Date: September 25, 2013
Creator: Beg, Farhat Nadeem
Partner: UNT Libraries Government Documents Department

Continuation of the Application of Parallel PIC Simulations to Laser and Electron Transport Through Plasmas Under Conditions Relevant to ICF and SBSS

Description: One of the important research questions in high energy density science (HEDS) is how intense laser and electron beams penetrate into and interact with matter. At high beam intensities the self-fields of the laser and particle beams can fully ionize matter so that beam -matter interactions become beam-plasma interactions. These interactions involve a disparity of length and time scales, and they involve interactions between particles, between particles and waves, and between waves and waves. In a plasma what happens in one region can significantly impact another because the particles are free to move and many types of waves can be excited. Therefore, simulating these interactions requires tools that include wave particle interactions and that include wave nonlinearities. One methodology for studying such interactions is particle-in-cell (PIC) simulations. While PIC codes include most of the relevant physics they are also the most computer intensive. However, with the development of sophisticated software and the use of massively parallel computers, PIC codes can now be used to accurately study a wide range of problems in HEDS. The research in this project involved building, maintaining, and using the UCLA parallel computing infrastructure. This infrastructure includes the codes OSIRIS and UPIC which have been improved or developed during this grant period. Specifically, we used this PIC infrastructure to study laser-plasma interactions relevant to future NIF experiments and high-intensity laser and beam plasma interactions relevant to fast ignition fusion. The research has led to fundamental knowledge in how to write parallel PIC codes and use parallel PIC simulations, as well as increased the fundamental knowledge of HEDS. This fundamental knowledge will not only impact Inertial Confinement Fusion but other fields such as plasma-based acceleration and astrophysics.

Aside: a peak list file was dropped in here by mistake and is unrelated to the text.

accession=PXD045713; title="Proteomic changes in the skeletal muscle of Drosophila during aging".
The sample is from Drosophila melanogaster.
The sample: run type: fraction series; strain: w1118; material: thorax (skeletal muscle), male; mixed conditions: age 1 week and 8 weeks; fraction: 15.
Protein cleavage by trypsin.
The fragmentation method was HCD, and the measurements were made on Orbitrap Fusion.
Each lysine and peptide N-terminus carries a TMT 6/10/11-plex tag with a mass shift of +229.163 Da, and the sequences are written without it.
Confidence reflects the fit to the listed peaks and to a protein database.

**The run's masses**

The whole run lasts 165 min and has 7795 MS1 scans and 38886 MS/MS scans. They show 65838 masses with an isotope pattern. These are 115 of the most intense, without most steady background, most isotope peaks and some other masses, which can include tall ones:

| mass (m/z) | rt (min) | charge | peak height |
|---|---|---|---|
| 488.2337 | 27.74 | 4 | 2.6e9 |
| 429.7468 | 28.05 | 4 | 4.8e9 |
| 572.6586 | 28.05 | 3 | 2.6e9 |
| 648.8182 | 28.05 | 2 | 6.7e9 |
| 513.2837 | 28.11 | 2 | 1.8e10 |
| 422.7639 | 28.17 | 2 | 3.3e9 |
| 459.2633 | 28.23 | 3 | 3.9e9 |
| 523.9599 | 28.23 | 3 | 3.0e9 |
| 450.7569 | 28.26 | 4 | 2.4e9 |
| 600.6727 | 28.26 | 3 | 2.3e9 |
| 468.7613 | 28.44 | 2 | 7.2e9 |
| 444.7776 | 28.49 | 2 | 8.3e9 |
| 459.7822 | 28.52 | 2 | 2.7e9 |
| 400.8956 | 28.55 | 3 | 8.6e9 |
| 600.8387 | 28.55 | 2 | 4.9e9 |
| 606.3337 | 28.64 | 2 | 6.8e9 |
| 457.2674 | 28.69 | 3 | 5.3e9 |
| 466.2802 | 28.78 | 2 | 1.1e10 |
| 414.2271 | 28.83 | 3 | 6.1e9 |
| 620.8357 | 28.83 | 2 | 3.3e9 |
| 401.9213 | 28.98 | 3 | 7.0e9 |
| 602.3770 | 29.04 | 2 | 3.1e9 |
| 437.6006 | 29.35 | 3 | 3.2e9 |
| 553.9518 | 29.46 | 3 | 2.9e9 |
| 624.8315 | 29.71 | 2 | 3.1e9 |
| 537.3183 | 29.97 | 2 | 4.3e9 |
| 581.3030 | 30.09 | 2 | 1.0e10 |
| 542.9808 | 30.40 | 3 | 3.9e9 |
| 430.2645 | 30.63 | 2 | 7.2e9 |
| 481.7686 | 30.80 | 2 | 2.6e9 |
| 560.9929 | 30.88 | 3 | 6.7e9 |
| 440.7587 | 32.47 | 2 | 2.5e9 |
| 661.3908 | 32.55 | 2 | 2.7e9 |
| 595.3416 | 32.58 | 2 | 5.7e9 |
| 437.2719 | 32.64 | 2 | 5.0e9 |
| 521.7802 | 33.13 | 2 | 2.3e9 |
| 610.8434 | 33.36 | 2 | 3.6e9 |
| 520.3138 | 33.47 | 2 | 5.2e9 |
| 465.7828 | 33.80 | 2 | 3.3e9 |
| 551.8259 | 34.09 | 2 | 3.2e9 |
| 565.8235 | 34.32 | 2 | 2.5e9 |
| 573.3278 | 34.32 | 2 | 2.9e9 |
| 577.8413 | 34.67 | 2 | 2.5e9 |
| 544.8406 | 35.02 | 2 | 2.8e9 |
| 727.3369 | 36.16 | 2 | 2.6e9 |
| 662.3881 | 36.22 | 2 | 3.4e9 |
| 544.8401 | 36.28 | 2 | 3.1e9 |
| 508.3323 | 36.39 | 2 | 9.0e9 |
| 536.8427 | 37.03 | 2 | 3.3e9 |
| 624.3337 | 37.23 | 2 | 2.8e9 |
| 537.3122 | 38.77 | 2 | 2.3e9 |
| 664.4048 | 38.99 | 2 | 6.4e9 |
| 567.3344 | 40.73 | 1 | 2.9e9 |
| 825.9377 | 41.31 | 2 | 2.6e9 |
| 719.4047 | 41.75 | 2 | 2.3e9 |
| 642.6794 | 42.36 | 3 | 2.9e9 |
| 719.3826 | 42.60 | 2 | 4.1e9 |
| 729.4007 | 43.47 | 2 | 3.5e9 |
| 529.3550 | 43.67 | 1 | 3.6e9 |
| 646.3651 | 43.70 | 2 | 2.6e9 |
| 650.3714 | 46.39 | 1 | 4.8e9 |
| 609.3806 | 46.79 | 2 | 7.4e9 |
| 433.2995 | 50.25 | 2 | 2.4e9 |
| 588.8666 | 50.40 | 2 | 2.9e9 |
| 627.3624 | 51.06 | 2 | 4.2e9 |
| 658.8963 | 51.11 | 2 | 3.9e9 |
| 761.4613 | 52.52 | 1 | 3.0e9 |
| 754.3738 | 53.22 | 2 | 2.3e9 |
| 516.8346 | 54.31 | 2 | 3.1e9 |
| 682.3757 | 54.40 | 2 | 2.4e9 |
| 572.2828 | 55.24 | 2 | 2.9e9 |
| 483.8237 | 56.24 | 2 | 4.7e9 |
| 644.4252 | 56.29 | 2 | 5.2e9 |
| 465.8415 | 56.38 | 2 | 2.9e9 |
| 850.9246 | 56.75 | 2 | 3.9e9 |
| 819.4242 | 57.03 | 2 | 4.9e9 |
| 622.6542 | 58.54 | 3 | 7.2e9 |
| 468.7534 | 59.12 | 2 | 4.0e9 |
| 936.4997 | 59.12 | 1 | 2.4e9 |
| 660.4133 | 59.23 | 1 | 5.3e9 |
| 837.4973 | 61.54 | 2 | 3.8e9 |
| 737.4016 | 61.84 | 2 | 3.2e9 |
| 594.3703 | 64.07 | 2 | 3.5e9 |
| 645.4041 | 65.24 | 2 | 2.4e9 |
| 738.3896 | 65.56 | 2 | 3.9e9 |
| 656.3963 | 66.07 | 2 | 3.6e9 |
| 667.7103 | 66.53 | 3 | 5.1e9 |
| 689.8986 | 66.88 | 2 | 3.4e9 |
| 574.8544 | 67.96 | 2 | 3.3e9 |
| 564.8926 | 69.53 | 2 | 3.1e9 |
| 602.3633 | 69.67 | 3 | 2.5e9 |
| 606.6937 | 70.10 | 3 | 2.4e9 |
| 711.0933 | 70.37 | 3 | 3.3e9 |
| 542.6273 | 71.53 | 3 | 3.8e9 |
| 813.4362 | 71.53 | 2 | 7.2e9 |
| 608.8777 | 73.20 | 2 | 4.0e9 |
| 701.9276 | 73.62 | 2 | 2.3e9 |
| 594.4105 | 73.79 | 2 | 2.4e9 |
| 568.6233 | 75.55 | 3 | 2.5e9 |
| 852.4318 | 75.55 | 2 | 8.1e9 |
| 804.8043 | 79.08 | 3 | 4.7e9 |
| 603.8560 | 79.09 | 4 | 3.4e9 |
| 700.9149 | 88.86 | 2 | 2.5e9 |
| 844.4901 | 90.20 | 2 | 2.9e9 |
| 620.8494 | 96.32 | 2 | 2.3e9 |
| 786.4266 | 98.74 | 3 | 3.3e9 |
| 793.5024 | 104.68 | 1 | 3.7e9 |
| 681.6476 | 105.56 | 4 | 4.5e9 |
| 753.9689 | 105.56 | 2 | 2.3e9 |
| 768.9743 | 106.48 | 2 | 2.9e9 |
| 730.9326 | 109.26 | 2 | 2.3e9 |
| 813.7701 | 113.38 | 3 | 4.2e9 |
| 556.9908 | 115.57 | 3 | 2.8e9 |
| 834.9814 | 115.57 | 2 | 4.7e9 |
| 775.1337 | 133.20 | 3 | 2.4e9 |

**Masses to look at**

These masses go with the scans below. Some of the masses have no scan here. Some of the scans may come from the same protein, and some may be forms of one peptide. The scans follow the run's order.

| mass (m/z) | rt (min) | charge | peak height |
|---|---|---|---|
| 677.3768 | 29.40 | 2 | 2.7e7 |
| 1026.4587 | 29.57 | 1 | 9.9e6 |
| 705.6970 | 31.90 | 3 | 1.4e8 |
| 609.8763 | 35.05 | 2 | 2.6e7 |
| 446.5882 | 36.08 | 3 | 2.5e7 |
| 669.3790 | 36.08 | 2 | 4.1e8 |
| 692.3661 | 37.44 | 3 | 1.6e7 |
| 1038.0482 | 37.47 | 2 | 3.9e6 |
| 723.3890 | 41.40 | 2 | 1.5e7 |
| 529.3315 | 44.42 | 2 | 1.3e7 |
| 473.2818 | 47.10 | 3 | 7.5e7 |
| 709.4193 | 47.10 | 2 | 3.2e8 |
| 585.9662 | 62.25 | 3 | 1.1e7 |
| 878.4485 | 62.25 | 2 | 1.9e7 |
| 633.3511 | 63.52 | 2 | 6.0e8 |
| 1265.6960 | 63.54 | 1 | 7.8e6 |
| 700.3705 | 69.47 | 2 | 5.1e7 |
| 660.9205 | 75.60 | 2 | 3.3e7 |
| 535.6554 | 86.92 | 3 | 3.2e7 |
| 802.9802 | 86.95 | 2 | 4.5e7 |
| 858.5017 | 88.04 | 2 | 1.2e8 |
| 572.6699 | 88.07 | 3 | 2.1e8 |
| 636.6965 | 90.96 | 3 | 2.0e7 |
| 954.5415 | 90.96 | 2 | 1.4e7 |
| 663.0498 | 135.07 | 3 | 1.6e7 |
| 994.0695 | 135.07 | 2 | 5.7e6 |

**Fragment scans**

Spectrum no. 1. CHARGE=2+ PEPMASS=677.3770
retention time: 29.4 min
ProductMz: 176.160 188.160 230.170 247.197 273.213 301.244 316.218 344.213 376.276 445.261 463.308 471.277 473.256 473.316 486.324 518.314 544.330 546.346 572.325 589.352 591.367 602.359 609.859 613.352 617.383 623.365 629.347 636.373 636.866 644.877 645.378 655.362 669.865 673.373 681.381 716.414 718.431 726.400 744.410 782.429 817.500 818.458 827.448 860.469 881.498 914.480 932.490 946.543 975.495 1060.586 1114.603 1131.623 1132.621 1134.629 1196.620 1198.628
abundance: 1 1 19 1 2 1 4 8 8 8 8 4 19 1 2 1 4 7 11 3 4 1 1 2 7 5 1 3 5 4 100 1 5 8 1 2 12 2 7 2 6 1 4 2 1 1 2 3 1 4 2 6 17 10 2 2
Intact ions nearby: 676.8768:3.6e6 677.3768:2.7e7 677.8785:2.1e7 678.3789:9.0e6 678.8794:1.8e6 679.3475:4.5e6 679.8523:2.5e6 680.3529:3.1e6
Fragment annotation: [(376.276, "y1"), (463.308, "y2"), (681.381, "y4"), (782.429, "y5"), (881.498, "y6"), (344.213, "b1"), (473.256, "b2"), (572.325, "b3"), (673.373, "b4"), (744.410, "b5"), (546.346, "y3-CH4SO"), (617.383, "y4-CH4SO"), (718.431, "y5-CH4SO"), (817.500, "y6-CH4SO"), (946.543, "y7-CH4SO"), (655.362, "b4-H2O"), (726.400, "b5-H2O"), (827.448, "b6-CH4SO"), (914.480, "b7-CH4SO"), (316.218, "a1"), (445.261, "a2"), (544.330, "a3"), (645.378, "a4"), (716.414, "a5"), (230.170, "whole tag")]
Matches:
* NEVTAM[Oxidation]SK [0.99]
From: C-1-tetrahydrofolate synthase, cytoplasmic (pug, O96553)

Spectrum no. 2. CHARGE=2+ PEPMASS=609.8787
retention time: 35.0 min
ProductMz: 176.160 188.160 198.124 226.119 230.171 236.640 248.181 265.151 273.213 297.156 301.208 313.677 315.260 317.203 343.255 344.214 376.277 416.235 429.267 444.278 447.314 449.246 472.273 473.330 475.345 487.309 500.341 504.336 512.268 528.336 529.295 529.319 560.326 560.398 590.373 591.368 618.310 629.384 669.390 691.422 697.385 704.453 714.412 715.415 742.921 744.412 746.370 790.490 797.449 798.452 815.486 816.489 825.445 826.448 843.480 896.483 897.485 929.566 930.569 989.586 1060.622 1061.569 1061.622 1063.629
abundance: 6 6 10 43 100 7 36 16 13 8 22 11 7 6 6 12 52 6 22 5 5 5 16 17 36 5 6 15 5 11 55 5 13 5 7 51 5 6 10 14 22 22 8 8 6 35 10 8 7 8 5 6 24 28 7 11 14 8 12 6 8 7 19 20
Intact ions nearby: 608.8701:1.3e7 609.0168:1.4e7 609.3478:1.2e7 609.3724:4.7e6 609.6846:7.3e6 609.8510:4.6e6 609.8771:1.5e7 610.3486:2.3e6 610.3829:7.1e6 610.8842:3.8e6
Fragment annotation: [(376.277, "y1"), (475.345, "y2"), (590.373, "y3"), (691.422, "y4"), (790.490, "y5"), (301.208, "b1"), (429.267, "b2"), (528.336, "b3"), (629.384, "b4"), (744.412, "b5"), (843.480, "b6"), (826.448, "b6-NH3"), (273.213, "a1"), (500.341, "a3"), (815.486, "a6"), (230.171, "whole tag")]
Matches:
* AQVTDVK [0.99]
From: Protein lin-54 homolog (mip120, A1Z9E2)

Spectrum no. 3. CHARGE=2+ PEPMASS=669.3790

Date: April 20, 2007
Creator: Mori, Warren B.
Partner: UNT Libraries Government Documents Department

Macron Formed Liner Compression as a Practical Method for Enabling Magneto-Inertial Fusion